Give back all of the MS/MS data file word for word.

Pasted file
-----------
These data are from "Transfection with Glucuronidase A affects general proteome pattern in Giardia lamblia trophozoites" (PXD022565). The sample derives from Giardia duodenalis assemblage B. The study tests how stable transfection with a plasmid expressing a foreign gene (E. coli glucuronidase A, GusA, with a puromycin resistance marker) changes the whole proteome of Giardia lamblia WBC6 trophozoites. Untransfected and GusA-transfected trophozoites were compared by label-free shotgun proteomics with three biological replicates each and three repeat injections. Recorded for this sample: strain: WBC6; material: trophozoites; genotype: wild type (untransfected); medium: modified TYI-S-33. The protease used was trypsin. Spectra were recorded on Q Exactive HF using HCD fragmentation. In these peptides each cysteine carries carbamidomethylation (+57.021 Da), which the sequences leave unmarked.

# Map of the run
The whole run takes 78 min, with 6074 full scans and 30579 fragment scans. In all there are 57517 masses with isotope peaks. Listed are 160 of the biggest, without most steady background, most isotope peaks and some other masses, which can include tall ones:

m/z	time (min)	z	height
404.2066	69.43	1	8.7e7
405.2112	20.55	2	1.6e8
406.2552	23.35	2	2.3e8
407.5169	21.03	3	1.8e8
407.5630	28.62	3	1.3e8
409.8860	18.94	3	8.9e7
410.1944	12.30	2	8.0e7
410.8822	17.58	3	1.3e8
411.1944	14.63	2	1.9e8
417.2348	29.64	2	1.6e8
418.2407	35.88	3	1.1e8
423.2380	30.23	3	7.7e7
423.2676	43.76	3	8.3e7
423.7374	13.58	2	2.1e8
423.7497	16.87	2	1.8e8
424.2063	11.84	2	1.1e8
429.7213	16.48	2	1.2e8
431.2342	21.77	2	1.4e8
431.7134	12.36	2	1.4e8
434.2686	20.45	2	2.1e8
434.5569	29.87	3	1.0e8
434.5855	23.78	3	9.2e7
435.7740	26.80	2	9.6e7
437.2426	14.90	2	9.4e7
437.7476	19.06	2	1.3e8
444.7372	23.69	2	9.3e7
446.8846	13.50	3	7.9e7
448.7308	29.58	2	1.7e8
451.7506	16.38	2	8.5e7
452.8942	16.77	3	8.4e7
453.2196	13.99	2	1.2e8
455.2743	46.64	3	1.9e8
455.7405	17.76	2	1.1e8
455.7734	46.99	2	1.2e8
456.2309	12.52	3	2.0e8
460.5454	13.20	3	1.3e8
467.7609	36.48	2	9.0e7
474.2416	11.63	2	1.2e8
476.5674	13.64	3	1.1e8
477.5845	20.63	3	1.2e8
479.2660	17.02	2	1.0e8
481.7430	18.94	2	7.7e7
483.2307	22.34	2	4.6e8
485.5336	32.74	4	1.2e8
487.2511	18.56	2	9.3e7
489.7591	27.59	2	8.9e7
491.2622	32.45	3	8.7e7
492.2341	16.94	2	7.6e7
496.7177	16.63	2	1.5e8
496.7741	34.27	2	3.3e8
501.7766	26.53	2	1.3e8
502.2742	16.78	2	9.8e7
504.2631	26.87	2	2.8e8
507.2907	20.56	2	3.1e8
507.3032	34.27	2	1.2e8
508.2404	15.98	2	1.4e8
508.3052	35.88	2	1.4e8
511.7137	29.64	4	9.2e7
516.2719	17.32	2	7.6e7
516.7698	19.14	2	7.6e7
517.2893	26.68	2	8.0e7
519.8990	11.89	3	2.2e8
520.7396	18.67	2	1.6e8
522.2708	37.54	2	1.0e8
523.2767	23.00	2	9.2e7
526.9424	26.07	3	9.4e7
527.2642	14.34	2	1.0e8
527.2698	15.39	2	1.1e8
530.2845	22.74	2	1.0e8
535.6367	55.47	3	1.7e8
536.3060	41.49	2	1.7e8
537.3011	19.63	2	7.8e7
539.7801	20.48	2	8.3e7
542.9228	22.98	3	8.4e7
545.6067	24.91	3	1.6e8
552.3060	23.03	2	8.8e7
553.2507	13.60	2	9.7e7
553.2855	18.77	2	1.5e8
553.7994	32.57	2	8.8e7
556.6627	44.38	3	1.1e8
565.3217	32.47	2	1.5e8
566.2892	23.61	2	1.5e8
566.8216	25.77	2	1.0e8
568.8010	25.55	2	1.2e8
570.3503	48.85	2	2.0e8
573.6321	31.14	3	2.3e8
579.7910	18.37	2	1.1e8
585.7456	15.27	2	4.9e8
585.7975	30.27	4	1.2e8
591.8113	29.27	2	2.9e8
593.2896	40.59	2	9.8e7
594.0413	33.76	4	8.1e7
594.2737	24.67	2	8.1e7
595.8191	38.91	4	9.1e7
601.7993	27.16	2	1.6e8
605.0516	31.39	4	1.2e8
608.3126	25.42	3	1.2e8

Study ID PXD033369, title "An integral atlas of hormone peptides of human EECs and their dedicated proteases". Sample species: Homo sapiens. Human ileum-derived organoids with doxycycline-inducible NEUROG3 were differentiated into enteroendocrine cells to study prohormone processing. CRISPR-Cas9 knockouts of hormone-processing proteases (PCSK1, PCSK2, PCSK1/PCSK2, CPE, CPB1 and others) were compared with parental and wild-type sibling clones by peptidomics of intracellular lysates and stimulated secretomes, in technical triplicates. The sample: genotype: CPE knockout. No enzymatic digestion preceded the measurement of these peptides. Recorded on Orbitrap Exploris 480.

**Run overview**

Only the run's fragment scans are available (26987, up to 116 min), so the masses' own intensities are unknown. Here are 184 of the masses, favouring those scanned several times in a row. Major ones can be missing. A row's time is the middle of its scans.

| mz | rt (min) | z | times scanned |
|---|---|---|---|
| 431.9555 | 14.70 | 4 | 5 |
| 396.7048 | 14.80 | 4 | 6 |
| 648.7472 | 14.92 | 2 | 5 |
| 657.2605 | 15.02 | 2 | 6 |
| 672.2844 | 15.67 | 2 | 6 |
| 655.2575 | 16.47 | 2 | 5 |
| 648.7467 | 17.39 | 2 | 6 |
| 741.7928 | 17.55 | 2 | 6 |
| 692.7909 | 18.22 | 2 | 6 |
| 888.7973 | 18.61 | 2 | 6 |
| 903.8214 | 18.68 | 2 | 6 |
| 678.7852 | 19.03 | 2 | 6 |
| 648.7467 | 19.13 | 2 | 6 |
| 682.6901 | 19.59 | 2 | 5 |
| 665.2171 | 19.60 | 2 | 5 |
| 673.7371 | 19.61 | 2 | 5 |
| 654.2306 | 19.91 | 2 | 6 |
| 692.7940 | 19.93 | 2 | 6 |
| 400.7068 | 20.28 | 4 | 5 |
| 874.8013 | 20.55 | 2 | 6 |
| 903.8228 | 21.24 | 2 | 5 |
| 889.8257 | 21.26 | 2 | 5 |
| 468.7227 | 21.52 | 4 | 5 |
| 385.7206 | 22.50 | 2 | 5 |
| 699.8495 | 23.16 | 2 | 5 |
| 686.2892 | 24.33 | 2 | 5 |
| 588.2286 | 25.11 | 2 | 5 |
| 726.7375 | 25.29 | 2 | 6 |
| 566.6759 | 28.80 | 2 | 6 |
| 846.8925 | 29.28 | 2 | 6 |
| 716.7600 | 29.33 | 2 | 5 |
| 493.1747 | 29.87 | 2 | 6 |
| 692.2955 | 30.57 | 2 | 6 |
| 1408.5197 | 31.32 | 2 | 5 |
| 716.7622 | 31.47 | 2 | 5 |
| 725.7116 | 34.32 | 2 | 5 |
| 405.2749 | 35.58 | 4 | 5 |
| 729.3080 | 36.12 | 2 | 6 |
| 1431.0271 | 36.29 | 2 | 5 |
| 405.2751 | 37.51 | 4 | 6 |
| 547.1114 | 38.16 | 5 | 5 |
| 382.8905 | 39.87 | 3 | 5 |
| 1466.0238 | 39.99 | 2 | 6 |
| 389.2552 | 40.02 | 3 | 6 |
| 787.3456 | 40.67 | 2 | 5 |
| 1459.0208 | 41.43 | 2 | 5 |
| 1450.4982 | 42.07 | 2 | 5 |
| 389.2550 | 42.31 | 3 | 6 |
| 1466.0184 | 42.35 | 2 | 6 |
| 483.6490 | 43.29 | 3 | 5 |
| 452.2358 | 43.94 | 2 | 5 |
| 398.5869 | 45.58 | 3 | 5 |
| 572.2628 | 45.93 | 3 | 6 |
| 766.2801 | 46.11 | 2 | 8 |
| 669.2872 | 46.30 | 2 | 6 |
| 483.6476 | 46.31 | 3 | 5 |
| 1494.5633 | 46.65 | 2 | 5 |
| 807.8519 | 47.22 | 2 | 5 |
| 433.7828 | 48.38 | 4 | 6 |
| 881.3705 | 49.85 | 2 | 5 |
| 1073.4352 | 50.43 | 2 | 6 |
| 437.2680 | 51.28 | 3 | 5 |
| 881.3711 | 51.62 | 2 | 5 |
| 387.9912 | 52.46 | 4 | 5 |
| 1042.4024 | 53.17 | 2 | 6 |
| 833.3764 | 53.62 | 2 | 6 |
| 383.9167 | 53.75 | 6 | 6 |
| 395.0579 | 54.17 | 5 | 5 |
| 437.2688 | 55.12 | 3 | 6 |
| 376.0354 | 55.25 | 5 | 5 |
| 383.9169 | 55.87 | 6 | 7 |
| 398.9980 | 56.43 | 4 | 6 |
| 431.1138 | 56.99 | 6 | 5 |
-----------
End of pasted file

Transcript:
These data are from "Transfection with Glucuronidase A affects general proteome pattern in Giardia lamblia trophozoites" (PXD022565). The sample derives from Giardia duodenalis assemblage B. The study tests how stable transfection with a plasmid expressing a foreign gene (E. coli glucuronidase A, GusA, with a puromycin resistance marker) changes the whole proteome of Giardia lamblia WBC6 trophozoites. Untransfected and GusA-transfected trophozoites were compared by label-free shotgun proteomics with three biological replicates each and three repeat injections. Recorded for this sample: strain: WBC6; material: trophozoites; genotype: wild type (untransfected); medium: modified TYI-S-33. The protease used was trypsin. Spectra were recorded on Q Exactive HF using HCD fragmentation. In these peptides each cysteine carries carbamidomethylation (+57.021 Da), which the sequences leave unmarked.

# Map of the run
The whole run takes 78 min, with 6074 full scans and 30579 fragment scans. In all there are 57517 masses with isotope peaks. Listed are 160 of the biggest, without most steady background, most isotope peaks and some other masses, which can include tall ones:

m/z	time (min)	z	height
404.2066	69.43	1	8.7e7
405.2112	20.55	2	1.6e8
406.2552	23.35	2	2.3e8
407.5169	21.03	3	1.8e8
407.5630	28.62	3	1.3e8
409.8860	18.94	3	8.9e7
410.1944	12.30	2	8.0e7
410.8822	17.58	3	1.3e8
411.1944	14.63	2	1.9e8
417.2348	29.64	2	1.6e8
418.2407	35.88	3	1.1e8
423.2380	30.23	3	7.7e7
423.2676	43.76	3	8.3e7
423.7374	13.58	2	2.1e8
423.7497	16.87	2	1.8e8
424.2063	11.84	2	1.1e8
429.7213	16.48	2	1.2e8
431.2342	21.77	2	1.4e8
431.7134	12.36	2	1.4e8
434.2686	20.45	2	2.1e8
434.5569	29.87	3	1.0e8
434.5855	23.78	3	9.2e7
435.7740	26.80	2	9.6e7
437.2426	14.90	2	9.4e7
437.7476	19.06	2	1.3e8
444.7372	23.69	2	9.3e7
446.8846	13.50	3	7.9e7
448.7308	29.58	2	1.7e8
451.7506	16.38	2	8.5e7
452.8942	16.77	3	8.4e7
453.2196	13.99	2	1.2e8
455.2743	46.64	3	1.9e8
455.7405	17.76	2	1.1e8
455.7734	46.99	2	1.2e8
456.2309	12.52	3	2.0e8
460.5454	13.20	3	1.3e8
467.7609	36.48	2	9.0e7
474.2416	11.63	2	1.2e8
476.5674	13.64	3	1.1e8
477.5845	20.63	3	1.2e8
479.2660	17.02	2	1.0e8
481.7430	18.94	2	7.7e7
483.2307	22.34	2	4.6e8
485.5336	32.74	4	1.2e8
487.2511	18.56	2	9.3e7
489.7591	27.59	2	8.9e7
491.2622	32.45	3	8.7e7
492.2341	16.94	2	7.6e7
496.7177	16.63	2	1.5e8
496.7741	34.27	2	3.3e8
501.7766	26.53	2	1.3e8
502.2742	16.78	2	9.8e7
504.2631	26.87	2	2.8e8
507.2907	20.56	2	3.1e8
507.3032	34.27	2	1.2e8
508.2404	15.98	2	1.4e8
508.3052	35.88	2	1.4e8
511.7137	29.64	4	9.2e7
516.2719	17.32	2	7.6e7
516.7698	19.14	2	7.6e7
517.2893	26.68	2	8.0e7
519.8990	11.89	3	2.2e8
520.7396	18.67	2	1.6e8
522.2708	37.54	2	1.0e8
523.2767	23.00	2	9.2e7
526.9424	26.07	3	9.4e7
527.2642	14.34	2	1.0e8
527.2698	15.39	2	1.1e8
530.2845	22.74	2	1.0e8
535.6367	55.47	3	1.7e8
536.3060	41.49	2	1.7e8
537.3011	19.63	2	7.8e7
539.7801	20.48	2	8.3e7
542.9228	22.98	3	8.4e7
545.6067	24.91	3	1.6e8
552.3060	23.03	2	8.8e7
553.2507	13.60	2	9.7e7
553.2855	18.77	2	1.5e8
553.7994	32.57	2	8.8e7
556.6627	44.38	3	1.1e8
565.3217	32.47	2	1.5e8
566.2892	23.61	2	1.5e8
566.8216	25.77	2	1.0e8
568.8010	25.55	2	1.2e8
570.3503	48.85	2	2.0e8
573.6321	31.14	3	2.3e8
579.7910	18.37	2	1.1e8
585.7456	15.27	2	4.9e8
585.7975	30.27	4	1.2e8
591.8113	29.27	2	2.9e8
593.2896	40.59	2	9.8e7
594.0413	33.76	4	8.1e7
594.2737	24.67	2	8.1e7
595.8191	38.91	4	9.1e7
601.7993	27.16	2	1.6e8
605.0516	31.39	4	1.2e8
608.3126	25.42	3	1.2e8

Study ID PXD033369, title "An integral atlas of hormone peptides of human EECs and their dedicated proteases". Sample species: Homo sapiens. Human ileum-derived organoids with doxycycline-inducible NEUROG3 were differentiated into enteroendocrine cells to study prohormone processing. CRISPR-Cas9 knockouts of hormone-processing proteases (PCSK1, PCSK2, PCSK1/PCSK2, CPE, CPB1 and others) were compared with parental and wild-type sibling clones by peptidomics of intracellular lysates and stimulated secretomes, in technical triplicates. The sample: genotype: CPE knockout. No enzymatic digestion preceded the measurement of these peptides. Recorded on Orbitrap Exploris 480.

**Run overview**

Only the run's fragment scans are available (26987, up to 116 min), so the masses' own intensities are unknown. Here are 184 of the masses, favouring those scanned several times in a row. Major ones can be missing. A row's time is the middle of its scans.

| mz | rt (min) | z | times scanned |
|---|---|---|---|
| 431.9555 | 14.70 | 4 | 5 |
| 396.7048 | 14.80 | 4 | 6 |
| 648.7472 | 14.92 | 2 | 5 |
| 657.2605 | 15.02 | 2 | 6 |
| 672.2844 | 15.67 | 2 | 6 |
| 655.2575 | 16.47 | 2 | 5 |
| 648.7467 | 17.39 | 2 | 6 |
| 741.7928 | 17.55 | 2 | 6 |
| 692.7909 | 18.22 | 2 | 6 |
| 888.7973 | 18.61 | 2 | 6 |
| 903.8214 | 18.68 | 2 | 6 |
| 678.7852 | 19.03 | 2 | 6 |
| 648.7467 | 19.13 | 2 | 6 |
| 682.6901 | 19.59 | 2 | 5 |
| 665.2171 | 19.60 | 2 | 5 |
| 673.7371 | 19.61 | 2 | 5 |
| 654.2306 | 19.91 | 2 | 6 |
| 692.7940 | 19.93 | 2 | 6 |
| 400.7068 | 20.28 | 4 | 5 |
| 874.8013 | 20.55 | 2 | 6 |
| 903.8228 | 21.24 | 2 | 5 |
| 889.8257 | 21.26 | 2 | 5 |
| 468.7227 | 21.52 | 4 | 5 |
| 385.7206 | 22.50 | 2 | 5 |
| 699.8495 | 23.16 | 2 | 5 |
| 686.2892 | 24.33 | 2 | 5 |
| 588.2286 | 25.11 | 2 | 5 |
| 726.7375 | 25.29 | 2 | 6 |
| 566.6759 | 28.80 | 2 | 6 |
| 846.8925 | 29.28 | 2 | 6 |
| 716.7600 | 29.33 | 2 | 5 |
| 493.1747 | 29.87 | 2 | 6 |
| 692.2955 | 30.57 | 2 | 6 |
| 1408.5197 | 31.32 | 2 | 5 |
| 716.7622 | 31.47 | 2 | 5 |
| 725.7116 | 34.32 | 2 | 5 |
| 405.2749 | 35.58 | 4 | 5 |
| 729.3080 | 36.12 | 2 | 6 |
| 1431.0271 | 36.29 | 2 | 5 |
| 405.2751 | 37.51 | 4 | 6 |
| 547.1114 | 38.16 | 5 | 5 |
| 382.8905 | 39.87 | 3 | 5 |
| 1466.0238 | 39.99 | 2 | 6 |
| 389.2552 | 40.02 | 3 | 6 |
| 787.3456 | 40.67 | 2 | 5 |
| 1459.0208 | 41.43 | 2 | 5 |
| 1450.4982 | 42.07 | 2 | 5 |
| 389.2550 | 42.31 | 3 | 6 |
| 1466.0184 | 42.35 | 2 | 6 |
| 483.6490 | 43.29 | 3 | 5 |
| 452.2358 | 43.94 | 2 | 5 |
| 398.5869 | 45.58 | 3 | 5 |
| 572.2628 | 45.93 | 3 | 6 |
| 766.2801 | 46.11 | 2 | 8 |
| 669.2872 | 46.30 | 2 | 6 |
| 483.6476 | 46.31 | 3 | 5 |
| 1494.5633 | 46.65 | 2 | 5 |
| 807.8519 | 47.22 | 2 | 5 |
| 433.7828 | 48.38 | 4 | 6 |
| 881.3705 | 49.85 | 2 | 5 |
| 1073.4352 | 50.43 | 2 | 6 |
| 437.2680 | 51.28 | 3 | 5 |
| 881.3711 | 51.62 | 2 | 5 |
| 387.9912 | 52.46 | 4 | 5 |
| 1042.4024 | 53.17 | 2 | 6 |
| 833.3764 | 53.62 | 2 | 6 |
| 383.9167 | 53.75 | 6 | 6 |
| 395.0579 | 54.17 | 5 | 5 |
| 437.2688 | 55.12 | 3 | 6 |
| 376.0354 | 55.25 | 5 | 5 |
| 383.9169 | 55.87 | 6 | 7 |
| 398.9980 | 56.43 | 4 | 6 |
| 431.1138 | 56.99 | 6 | 5 |